I was sold. I reached out and let them know my background and why I wanted to be there. Jerome Hardaway got back to me and asked me to provide that golden ticket (the prework). I had created a website earlier in the year, but it was a github Pull Request on their repository that really caught their eye. It was a gratifying experience just to be accepted and engage in a new chapter of learning. It was really exciting to be with other veterans, in a community focused on the tech industry.
My training cohort ran for 17 weeks during the Fall of 2018, while I also maintained a full-time school schedule. The VWC cohort really set the tone by giving us hands on practice and guidance to understand frameworks like React and Express, while exposing us to real-world industry experience. This again, all coming from fellow veterans. I just wasn’t getting that kind of utility out of school (academia can be real bubble).
So on top of the theory I was getting in the classroom, I was taking online classes with VWC and learning about all the nuanced topics of the industry. We were coding non-stop; our instructor, Brad Hankee, did an incredible job of keeping myself and the other veterans in the cohort engaged and challenged all at the same time. Even with my CS background, the cohort was able to be individualized enough to give each veteran a chance at breaking the mold and feeling confident about entering the tech space.
Hard Work → Reward
Before VWC, I had struggled so hard to find an internship. The Summer before I started the cohort, I had settled on an internship with a just-seeded start up with almost no money to spare, and more importantly, no mentorship. It wasn’t a great experience.
I finished the VWC cohort in December of 2018 and I knew it was about time to start applying for internships.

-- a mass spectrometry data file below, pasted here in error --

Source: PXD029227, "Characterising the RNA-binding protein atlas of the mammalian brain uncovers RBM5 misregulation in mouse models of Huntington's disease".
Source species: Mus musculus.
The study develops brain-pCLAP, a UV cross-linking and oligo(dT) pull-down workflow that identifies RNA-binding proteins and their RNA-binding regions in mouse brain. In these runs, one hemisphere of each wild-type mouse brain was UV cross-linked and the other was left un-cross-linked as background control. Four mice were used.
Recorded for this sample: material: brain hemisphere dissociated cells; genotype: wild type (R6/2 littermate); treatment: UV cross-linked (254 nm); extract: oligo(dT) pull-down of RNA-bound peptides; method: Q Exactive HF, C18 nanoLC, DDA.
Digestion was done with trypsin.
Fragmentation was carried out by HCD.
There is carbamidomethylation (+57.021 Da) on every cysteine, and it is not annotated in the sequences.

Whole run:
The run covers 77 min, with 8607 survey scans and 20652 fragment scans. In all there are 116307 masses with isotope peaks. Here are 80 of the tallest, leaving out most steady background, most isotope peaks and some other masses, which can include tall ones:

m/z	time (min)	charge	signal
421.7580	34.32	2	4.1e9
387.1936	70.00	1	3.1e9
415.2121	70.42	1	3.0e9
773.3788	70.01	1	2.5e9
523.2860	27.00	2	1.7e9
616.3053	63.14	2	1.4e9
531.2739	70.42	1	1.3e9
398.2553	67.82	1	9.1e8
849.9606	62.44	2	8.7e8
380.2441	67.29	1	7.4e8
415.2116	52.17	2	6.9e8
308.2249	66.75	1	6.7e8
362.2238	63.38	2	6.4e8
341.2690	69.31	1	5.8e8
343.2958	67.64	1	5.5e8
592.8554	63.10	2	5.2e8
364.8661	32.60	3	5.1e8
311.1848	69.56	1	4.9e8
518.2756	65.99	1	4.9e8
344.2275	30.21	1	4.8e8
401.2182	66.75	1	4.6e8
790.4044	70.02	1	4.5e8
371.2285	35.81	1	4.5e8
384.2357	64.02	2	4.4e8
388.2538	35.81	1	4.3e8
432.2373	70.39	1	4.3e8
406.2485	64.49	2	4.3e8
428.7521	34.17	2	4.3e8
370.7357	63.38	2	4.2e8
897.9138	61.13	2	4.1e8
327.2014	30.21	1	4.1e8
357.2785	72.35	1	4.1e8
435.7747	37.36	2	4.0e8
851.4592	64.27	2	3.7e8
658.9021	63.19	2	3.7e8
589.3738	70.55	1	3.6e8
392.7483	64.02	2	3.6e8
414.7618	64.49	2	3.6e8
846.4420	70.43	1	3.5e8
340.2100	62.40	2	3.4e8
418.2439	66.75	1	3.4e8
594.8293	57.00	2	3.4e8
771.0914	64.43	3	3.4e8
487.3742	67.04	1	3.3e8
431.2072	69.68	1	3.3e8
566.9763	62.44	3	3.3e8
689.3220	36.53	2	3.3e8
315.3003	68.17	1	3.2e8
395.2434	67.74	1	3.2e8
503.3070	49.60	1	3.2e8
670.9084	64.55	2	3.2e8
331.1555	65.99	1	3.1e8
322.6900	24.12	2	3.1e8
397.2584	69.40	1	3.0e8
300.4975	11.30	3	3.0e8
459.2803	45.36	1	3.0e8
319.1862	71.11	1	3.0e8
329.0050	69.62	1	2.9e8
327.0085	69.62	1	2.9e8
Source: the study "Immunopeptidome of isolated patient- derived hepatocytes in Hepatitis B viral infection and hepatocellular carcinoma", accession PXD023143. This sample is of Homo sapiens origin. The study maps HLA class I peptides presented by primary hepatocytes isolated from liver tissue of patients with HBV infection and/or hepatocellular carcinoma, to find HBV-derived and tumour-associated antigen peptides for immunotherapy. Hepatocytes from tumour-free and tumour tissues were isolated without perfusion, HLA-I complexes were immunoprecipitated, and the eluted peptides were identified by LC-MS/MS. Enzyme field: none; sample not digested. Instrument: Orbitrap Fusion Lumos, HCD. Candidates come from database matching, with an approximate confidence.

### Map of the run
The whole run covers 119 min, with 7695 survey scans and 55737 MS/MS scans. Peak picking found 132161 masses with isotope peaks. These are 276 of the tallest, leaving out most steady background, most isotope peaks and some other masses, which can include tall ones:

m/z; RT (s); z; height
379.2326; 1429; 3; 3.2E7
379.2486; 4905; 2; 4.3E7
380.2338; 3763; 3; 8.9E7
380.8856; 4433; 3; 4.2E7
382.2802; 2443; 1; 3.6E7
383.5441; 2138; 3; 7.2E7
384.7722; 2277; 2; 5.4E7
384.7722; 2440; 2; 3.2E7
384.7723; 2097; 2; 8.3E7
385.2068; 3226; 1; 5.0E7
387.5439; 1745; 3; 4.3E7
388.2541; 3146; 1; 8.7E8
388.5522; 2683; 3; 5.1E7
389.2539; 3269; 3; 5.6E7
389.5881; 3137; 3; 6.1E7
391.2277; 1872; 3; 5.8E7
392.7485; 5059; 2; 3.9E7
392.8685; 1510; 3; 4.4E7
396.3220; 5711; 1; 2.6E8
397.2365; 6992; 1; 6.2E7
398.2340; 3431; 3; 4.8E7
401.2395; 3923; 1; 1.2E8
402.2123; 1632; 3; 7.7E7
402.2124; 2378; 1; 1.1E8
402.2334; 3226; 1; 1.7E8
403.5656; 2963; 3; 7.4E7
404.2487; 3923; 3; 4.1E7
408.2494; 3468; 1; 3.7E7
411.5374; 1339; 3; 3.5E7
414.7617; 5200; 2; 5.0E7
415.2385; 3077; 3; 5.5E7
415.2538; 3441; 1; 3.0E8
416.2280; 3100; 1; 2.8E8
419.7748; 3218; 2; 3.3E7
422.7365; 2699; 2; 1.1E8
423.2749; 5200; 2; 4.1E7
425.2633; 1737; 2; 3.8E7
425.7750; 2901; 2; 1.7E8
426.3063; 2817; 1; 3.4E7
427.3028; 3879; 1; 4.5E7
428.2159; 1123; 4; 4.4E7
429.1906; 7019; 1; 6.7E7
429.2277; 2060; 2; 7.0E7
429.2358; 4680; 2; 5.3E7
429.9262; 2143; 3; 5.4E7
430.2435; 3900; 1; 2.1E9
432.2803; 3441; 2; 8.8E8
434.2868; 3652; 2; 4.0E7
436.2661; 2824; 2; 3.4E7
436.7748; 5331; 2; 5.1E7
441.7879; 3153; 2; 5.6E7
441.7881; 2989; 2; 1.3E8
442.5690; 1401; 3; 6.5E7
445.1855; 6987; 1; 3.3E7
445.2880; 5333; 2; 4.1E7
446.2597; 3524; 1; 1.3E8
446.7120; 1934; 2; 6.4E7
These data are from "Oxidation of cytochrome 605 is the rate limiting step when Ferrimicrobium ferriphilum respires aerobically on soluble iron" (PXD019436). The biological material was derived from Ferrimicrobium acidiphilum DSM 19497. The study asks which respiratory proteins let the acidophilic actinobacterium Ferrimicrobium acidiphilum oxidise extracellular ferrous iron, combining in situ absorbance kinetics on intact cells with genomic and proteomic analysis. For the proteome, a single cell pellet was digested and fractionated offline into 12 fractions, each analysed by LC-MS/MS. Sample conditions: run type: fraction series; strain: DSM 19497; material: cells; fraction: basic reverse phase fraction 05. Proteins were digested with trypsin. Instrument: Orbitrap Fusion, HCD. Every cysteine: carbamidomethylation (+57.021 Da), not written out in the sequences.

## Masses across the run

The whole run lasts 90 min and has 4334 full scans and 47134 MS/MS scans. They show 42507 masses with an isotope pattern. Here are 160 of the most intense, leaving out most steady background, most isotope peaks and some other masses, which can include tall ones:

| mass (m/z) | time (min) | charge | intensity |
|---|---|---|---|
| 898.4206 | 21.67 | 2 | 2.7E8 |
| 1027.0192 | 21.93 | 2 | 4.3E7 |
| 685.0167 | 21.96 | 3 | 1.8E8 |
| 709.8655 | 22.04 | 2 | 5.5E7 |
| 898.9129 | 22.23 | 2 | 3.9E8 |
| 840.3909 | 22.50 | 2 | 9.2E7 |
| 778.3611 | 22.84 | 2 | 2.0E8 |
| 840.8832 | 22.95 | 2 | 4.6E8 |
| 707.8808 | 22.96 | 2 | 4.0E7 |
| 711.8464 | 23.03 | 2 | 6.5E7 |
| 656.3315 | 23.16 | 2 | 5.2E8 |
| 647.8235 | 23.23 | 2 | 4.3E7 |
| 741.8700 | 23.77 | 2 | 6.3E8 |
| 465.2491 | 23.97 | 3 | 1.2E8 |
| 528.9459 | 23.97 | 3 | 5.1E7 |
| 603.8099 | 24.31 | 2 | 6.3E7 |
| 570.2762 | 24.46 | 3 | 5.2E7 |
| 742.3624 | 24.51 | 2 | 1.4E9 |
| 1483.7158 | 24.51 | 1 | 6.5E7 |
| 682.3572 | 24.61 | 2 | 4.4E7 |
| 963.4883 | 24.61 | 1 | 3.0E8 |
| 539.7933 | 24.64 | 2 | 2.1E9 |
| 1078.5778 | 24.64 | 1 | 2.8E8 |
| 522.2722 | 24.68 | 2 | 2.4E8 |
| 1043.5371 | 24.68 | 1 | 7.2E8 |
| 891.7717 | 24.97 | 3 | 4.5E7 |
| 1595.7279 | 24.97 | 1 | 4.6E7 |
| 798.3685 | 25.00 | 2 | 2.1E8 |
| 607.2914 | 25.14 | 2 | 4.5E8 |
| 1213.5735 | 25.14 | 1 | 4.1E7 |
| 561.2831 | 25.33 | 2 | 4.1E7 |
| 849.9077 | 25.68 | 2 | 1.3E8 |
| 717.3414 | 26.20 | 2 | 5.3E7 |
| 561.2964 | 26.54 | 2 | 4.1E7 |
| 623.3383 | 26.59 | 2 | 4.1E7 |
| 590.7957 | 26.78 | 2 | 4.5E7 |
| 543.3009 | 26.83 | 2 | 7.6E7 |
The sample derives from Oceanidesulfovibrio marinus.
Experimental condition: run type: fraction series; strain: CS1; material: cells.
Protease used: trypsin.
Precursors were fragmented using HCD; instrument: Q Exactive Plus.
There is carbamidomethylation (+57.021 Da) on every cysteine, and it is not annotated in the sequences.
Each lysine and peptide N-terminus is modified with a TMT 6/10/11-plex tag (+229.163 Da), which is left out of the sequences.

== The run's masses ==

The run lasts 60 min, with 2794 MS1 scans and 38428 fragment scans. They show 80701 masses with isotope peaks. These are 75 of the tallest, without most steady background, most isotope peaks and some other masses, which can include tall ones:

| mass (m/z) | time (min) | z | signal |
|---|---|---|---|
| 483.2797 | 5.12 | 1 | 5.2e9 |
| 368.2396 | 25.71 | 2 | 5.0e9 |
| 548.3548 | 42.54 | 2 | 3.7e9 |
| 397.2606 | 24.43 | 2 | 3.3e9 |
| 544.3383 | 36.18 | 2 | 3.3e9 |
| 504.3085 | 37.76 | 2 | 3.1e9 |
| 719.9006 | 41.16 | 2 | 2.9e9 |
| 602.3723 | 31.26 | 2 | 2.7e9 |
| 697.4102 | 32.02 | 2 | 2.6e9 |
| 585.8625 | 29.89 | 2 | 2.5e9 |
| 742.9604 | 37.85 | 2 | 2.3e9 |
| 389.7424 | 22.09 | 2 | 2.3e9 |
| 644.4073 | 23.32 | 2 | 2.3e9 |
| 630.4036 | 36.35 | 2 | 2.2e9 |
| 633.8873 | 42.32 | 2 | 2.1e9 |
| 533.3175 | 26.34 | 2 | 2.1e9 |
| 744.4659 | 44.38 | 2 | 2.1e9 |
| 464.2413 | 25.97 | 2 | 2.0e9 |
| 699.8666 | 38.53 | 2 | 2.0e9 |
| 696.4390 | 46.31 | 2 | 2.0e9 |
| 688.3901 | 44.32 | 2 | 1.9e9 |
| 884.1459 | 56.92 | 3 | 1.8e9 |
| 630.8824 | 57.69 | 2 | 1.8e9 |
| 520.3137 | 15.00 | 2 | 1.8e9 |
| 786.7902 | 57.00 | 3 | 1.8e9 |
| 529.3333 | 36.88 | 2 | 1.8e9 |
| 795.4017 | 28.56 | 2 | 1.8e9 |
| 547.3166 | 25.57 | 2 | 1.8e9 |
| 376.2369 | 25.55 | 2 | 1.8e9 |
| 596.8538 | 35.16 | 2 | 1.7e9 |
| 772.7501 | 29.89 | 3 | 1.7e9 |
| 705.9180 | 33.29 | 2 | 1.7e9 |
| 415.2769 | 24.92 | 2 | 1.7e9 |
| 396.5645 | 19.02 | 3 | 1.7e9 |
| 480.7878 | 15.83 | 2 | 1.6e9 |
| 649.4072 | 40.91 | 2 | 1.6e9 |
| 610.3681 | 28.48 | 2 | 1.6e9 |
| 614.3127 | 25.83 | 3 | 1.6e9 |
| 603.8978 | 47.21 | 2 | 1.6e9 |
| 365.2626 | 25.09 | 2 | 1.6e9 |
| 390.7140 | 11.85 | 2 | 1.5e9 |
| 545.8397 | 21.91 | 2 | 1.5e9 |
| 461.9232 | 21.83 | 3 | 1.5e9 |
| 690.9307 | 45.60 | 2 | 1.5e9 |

Let me say this: I had two offers by January from prestigious companies.
I was ecstatic to hear that good news. To put this in perspective, those offers came after I applied to maybe 5% of my total applications the year before. If that doesn’t speak volumes about what VWC does, I don’t know what does.
But wait — theres more! VWC doesn’t just offer this free training and send you on your way. It’s a community of veterans; after my cohort ended I felt empowered and only wanted more of something like this. I am 100% an active member of the community and communicate daily in the slack channel.
After my offers, Jerome asked me to contribute to teaching in the next cohort. I was given 2 weeks of teaching an expanded ‘Computer Science’ curriculum that wasn’t fleshed out as much in previous cohorts. Excited and honored, I said yes — I considered it a great way to give back to my fellow veterans, and to VWC.
Overall, Vets Who Code was an absolute catalyst to get me out of a slump and propel me to greater heights. It doesn’t matter the extent of technological background either, every single veteran is welcome. We only ask one thing — drive and commitment. Learning to code is a challenging road, but veterans are used to challenging roads. Whether you’re a veteran who has never written a line of code or you’ve been working at Google, we would love to have you on board and help you reach your potential.